COLUMBUS, OH – To assist in the healing of women who are survivors of human trafficking, the Dominican Sisters of Peace and Theresa Flores, founder of S.O.A.P. (Save Our Adolescents from Prostitution), a human trafficking survivor, national speaker and writer, provided a New Beginnings Survivors Retreat for 20 victims of human trafficking from across the country. The retreat took place at the St. Therese Retreat Center (Columbus, OH), from January 1 to 3, 2016. The female attendees traveled from California, Texas, Florida, Colorado, Illinois, Michigan and Ohio and ranged in age from the early 20s to 40s.
Sex trafficking is a form of modern slavery that exists throughout the United States and globally. Sex traffickers use violence, threats, lies, debt bondage, and other forms of coercion to compel adults and children to engage in commercial sex acts against their will. Each part of the retreat was designed to lift the spirits of the women attending and gift them with positive images of themselves.
The retreat began with Washing of the Feet, an act of love led by Sr. Carol Davis, a Dominican Sister of Peace and substance abuse counselor and retreat leader from Niskayuna, NY. “I believe this retreat is important for healing,” Sr. Carol said. “Survivors can claim their voice, speak their truth and connect with others who understand.”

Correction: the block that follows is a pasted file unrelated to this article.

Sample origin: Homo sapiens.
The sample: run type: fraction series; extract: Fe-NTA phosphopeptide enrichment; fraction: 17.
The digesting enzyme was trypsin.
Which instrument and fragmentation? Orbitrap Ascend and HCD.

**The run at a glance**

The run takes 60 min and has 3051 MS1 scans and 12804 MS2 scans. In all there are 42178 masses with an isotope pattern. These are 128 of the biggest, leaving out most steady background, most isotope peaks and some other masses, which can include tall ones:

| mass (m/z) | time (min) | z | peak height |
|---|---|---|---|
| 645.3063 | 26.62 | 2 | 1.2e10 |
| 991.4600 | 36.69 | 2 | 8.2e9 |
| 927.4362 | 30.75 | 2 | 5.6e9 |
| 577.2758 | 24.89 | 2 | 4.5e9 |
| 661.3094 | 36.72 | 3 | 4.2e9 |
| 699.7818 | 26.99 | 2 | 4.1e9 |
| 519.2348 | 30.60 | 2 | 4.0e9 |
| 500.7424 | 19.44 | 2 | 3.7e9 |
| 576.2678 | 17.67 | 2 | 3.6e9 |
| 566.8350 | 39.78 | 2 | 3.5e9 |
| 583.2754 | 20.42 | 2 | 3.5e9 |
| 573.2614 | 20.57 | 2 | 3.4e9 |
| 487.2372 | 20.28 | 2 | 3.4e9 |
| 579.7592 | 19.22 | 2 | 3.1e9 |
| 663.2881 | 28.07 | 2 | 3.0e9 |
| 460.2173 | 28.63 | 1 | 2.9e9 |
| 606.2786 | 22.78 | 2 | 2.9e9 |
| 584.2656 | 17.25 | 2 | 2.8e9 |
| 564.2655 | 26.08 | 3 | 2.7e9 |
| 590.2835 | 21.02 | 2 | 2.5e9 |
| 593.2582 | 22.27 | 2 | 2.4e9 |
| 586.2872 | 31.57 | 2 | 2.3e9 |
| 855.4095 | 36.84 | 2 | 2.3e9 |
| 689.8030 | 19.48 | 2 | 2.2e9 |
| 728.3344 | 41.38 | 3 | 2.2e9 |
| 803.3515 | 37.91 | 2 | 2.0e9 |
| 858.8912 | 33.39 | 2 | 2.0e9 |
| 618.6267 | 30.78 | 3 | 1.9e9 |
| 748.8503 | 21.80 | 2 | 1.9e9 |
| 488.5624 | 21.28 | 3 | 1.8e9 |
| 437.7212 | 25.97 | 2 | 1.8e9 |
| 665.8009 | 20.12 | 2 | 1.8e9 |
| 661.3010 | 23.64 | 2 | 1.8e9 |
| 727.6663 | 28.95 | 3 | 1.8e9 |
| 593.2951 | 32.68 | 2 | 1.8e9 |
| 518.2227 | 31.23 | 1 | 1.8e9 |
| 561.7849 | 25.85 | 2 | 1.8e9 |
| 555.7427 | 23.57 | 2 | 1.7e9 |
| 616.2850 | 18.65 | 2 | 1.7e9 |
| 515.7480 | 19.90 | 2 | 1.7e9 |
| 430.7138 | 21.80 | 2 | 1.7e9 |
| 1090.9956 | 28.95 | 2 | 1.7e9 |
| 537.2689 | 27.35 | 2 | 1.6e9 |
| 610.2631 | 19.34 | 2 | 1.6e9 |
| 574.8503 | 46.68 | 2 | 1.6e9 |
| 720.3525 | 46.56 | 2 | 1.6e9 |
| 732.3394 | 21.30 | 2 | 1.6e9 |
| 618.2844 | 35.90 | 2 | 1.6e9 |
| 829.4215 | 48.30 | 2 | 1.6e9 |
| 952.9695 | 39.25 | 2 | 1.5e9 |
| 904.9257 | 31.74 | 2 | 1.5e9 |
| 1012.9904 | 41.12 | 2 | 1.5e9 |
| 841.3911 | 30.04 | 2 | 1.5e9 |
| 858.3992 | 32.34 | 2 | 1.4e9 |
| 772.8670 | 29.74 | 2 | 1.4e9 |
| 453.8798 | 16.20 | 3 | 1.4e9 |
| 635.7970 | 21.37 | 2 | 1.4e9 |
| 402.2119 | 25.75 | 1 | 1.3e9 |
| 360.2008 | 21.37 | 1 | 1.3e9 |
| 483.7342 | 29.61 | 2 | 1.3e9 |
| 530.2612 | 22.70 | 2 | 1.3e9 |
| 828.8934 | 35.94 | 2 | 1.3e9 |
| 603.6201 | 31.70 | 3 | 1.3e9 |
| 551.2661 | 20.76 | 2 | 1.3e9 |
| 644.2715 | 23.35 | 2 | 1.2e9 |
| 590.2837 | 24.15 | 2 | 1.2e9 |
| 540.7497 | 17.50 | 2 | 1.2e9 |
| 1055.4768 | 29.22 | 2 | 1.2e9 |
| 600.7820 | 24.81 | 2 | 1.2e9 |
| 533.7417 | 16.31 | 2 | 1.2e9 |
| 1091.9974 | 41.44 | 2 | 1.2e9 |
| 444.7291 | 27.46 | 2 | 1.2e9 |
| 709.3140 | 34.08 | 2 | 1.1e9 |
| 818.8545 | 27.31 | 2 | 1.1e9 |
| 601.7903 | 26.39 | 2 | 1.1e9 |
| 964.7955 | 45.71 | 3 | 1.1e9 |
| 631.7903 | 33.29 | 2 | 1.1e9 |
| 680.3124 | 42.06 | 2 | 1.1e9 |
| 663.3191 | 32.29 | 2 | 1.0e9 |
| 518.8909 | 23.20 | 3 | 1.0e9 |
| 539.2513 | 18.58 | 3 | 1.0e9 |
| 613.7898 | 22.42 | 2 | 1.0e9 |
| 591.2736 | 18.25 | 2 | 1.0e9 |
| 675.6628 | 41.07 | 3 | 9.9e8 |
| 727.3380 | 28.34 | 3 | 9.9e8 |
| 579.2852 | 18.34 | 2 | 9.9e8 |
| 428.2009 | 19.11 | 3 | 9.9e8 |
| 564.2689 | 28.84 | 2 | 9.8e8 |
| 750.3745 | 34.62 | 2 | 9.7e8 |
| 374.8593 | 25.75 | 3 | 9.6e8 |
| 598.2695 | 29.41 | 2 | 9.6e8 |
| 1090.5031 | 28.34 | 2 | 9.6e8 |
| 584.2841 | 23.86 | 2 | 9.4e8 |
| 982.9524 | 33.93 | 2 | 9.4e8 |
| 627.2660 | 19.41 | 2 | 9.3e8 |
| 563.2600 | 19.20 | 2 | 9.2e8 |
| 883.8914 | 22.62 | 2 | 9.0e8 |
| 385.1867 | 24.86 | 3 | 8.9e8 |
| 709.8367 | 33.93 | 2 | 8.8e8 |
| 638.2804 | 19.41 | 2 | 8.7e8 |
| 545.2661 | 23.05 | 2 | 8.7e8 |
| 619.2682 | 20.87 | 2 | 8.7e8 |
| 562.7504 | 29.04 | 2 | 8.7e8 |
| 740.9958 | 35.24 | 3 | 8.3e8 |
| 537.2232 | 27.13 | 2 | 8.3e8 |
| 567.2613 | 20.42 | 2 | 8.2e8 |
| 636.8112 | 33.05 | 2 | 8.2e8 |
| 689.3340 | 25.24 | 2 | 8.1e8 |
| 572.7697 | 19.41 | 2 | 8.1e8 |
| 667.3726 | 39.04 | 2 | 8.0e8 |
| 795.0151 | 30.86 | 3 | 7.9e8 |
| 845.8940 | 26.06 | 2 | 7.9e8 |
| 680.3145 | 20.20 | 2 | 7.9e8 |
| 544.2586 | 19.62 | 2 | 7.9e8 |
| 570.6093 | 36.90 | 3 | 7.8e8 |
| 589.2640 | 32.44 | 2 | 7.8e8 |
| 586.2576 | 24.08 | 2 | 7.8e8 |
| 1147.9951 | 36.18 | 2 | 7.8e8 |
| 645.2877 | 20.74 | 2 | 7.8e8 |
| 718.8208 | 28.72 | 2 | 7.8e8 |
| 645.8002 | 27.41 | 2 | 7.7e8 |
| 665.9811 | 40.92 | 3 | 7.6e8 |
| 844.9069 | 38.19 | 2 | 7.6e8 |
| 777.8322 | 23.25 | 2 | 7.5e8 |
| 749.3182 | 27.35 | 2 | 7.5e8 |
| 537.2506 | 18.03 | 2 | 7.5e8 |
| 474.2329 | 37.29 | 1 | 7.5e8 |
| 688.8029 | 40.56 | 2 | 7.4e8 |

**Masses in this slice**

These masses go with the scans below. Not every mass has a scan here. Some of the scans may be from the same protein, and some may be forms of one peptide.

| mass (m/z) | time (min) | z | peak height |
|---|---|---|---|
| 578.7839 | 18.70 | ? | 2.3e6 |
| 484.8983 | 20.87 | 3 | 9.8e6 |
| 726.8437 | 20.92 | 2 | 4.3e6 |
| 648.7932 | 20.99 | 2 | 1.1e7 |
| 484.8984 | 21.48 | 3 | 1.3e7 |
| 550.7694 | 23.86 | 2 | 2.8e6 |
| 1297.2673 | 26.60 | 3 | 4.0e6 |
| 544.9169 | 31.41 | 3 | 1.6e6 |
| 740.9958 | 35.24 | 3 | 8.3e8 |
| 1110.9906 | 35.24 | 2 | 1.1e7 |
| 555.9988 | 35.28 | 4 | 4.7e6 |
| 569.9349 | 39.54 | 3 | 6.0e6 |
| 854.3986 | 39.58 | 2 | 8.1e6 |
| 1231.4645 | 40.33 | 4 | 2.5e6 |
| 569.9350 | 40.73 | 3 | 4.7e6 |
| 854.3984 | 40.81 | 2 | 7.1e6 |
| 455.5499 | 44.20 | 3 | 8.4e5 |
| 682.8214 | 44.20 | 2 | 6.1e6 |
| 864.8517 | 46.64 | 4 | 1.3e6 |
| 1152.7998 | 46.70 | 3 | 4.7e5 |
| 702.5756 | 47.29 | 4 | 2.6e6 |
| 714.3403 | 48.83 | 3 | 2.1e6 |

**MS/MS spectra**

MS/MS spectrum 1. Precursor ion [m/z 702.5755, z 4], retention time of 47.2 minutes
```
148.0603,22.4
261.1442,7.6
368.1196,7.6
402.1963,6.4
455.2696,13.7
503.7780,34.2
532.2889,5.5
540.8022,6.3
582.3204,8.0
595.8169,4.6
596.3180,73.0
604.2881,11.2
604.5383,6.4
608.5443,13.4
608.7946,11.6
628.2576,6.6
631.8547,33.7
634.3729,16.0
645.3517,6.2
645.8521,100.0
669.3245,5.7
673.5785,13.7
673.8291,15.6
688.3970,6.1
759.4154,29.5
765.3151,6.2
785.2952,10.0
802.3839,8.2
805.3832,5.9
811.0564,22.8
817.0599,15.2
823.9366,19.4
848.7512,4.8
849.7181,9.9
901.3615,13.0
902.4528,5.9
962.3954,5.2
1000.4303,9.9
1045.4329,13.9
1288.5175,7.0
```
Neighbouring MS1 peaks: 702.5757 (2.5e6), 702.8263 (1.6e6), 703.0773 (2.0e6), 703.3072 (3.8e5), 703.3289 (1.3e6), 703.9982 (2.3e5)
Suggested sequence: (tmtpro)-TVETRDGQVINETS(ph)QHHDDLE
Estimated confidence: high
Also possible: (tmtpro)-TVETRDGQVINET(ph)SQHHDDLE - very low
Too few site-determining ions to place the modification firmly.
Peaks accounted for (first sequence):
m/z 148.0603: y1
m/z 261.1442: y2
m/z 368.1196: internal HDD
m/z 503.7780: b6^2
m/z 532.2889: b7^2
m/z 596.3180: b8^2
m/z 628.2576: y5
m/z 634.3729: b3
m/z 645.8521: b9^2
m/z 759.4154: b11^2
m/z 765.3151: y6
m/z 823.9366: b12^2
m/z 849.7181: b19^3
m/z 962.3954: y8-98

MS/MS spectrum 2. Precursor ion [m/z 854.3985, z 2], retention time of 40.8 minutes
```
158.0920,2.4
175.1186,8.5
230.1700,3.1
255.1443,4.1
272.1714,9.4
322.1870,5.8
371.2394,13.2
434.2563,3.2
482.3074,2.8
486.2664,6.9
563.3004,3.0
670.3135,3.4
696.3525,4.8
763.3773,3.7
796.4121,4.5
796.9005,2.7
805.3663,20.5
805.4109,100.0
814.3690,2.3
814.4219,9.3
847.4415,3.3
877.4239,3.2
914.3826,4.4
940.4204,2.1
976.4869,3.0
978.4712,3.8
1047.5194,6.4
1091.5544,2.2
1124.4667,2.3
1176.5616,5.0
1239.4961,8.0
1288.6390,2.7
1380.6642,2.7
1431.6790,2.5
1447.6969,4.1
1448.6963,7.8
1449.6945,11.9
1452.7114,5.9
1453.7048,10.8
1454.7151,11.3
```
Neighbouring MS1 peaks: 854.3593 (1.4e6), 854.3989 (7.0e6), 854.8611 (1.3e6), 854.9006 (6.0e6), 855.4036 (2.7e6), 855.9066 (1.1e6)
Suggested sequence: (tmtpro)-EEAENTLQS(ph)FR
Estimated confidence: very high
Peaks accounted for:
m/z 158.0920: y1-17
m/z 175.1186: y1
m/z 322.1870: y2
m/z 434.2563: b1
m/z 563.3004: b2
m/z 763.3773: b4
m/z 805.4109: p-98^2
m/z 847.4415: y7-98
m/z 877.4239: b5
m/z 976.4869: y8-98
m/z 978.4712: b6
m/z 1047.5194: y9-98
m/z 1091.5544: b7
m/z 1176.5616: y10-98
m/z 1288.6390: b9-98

Maria Durant, a news reporter from ABC-6 Columbus, offered tips on how to be interviewed, especially for survivors who want to tell their story.
Two female Highway Patrol Troopers from Michigan, Mary Capp and Tressa Duffin, provided instruction in self-defense and nutrition. When the out-of-uniform troopers introduced themselves, some of the women initially reacted negatively. “I was often treated as a criminal by the police,” one woman said. “I’m so glad you two understand.”
Art therapists, Mary Helen Fernandez Stewart and Lyndsey Archer, (Ohio), guided the women in creating their personal LIFT books. (LIFT stands for Listen and Know, Inspires, To Fly Free and Trust.) Both Mary Helen and Lyndsey work with Hope and Liberation Coalition, which is dedicated to creating awareness and preventing human trafficking via the arts.
Dominican Sisters of Peace Noreen Malone, OP, introduced the women to “the Real Woman at the Well” in John’s Gospel. “From her we learn that God is not in the mountain but in our thirst. God is not in the temple but in the stream of our desire,” Sr. Noreen said.
Pastor Bonnie Laudeman, chaplain with the Investigative and Forensic Services Department of the Oakland County, Michigan, Sheriff’s Office spoke about “the Bad Girls of the Bible.” “We don’t transform ourselves God does,” she said. “We can’t forgive ourselves. God forgives us.”
Katerina Rosenblatt, PhD (Florida), participated in the retreat. Like Flores, she survived trafficking as a teen and now speaks nationally. Through her foundation, There Is H.O.P.E. for Me, Rosenblatt helps women trapped in sex trafficking.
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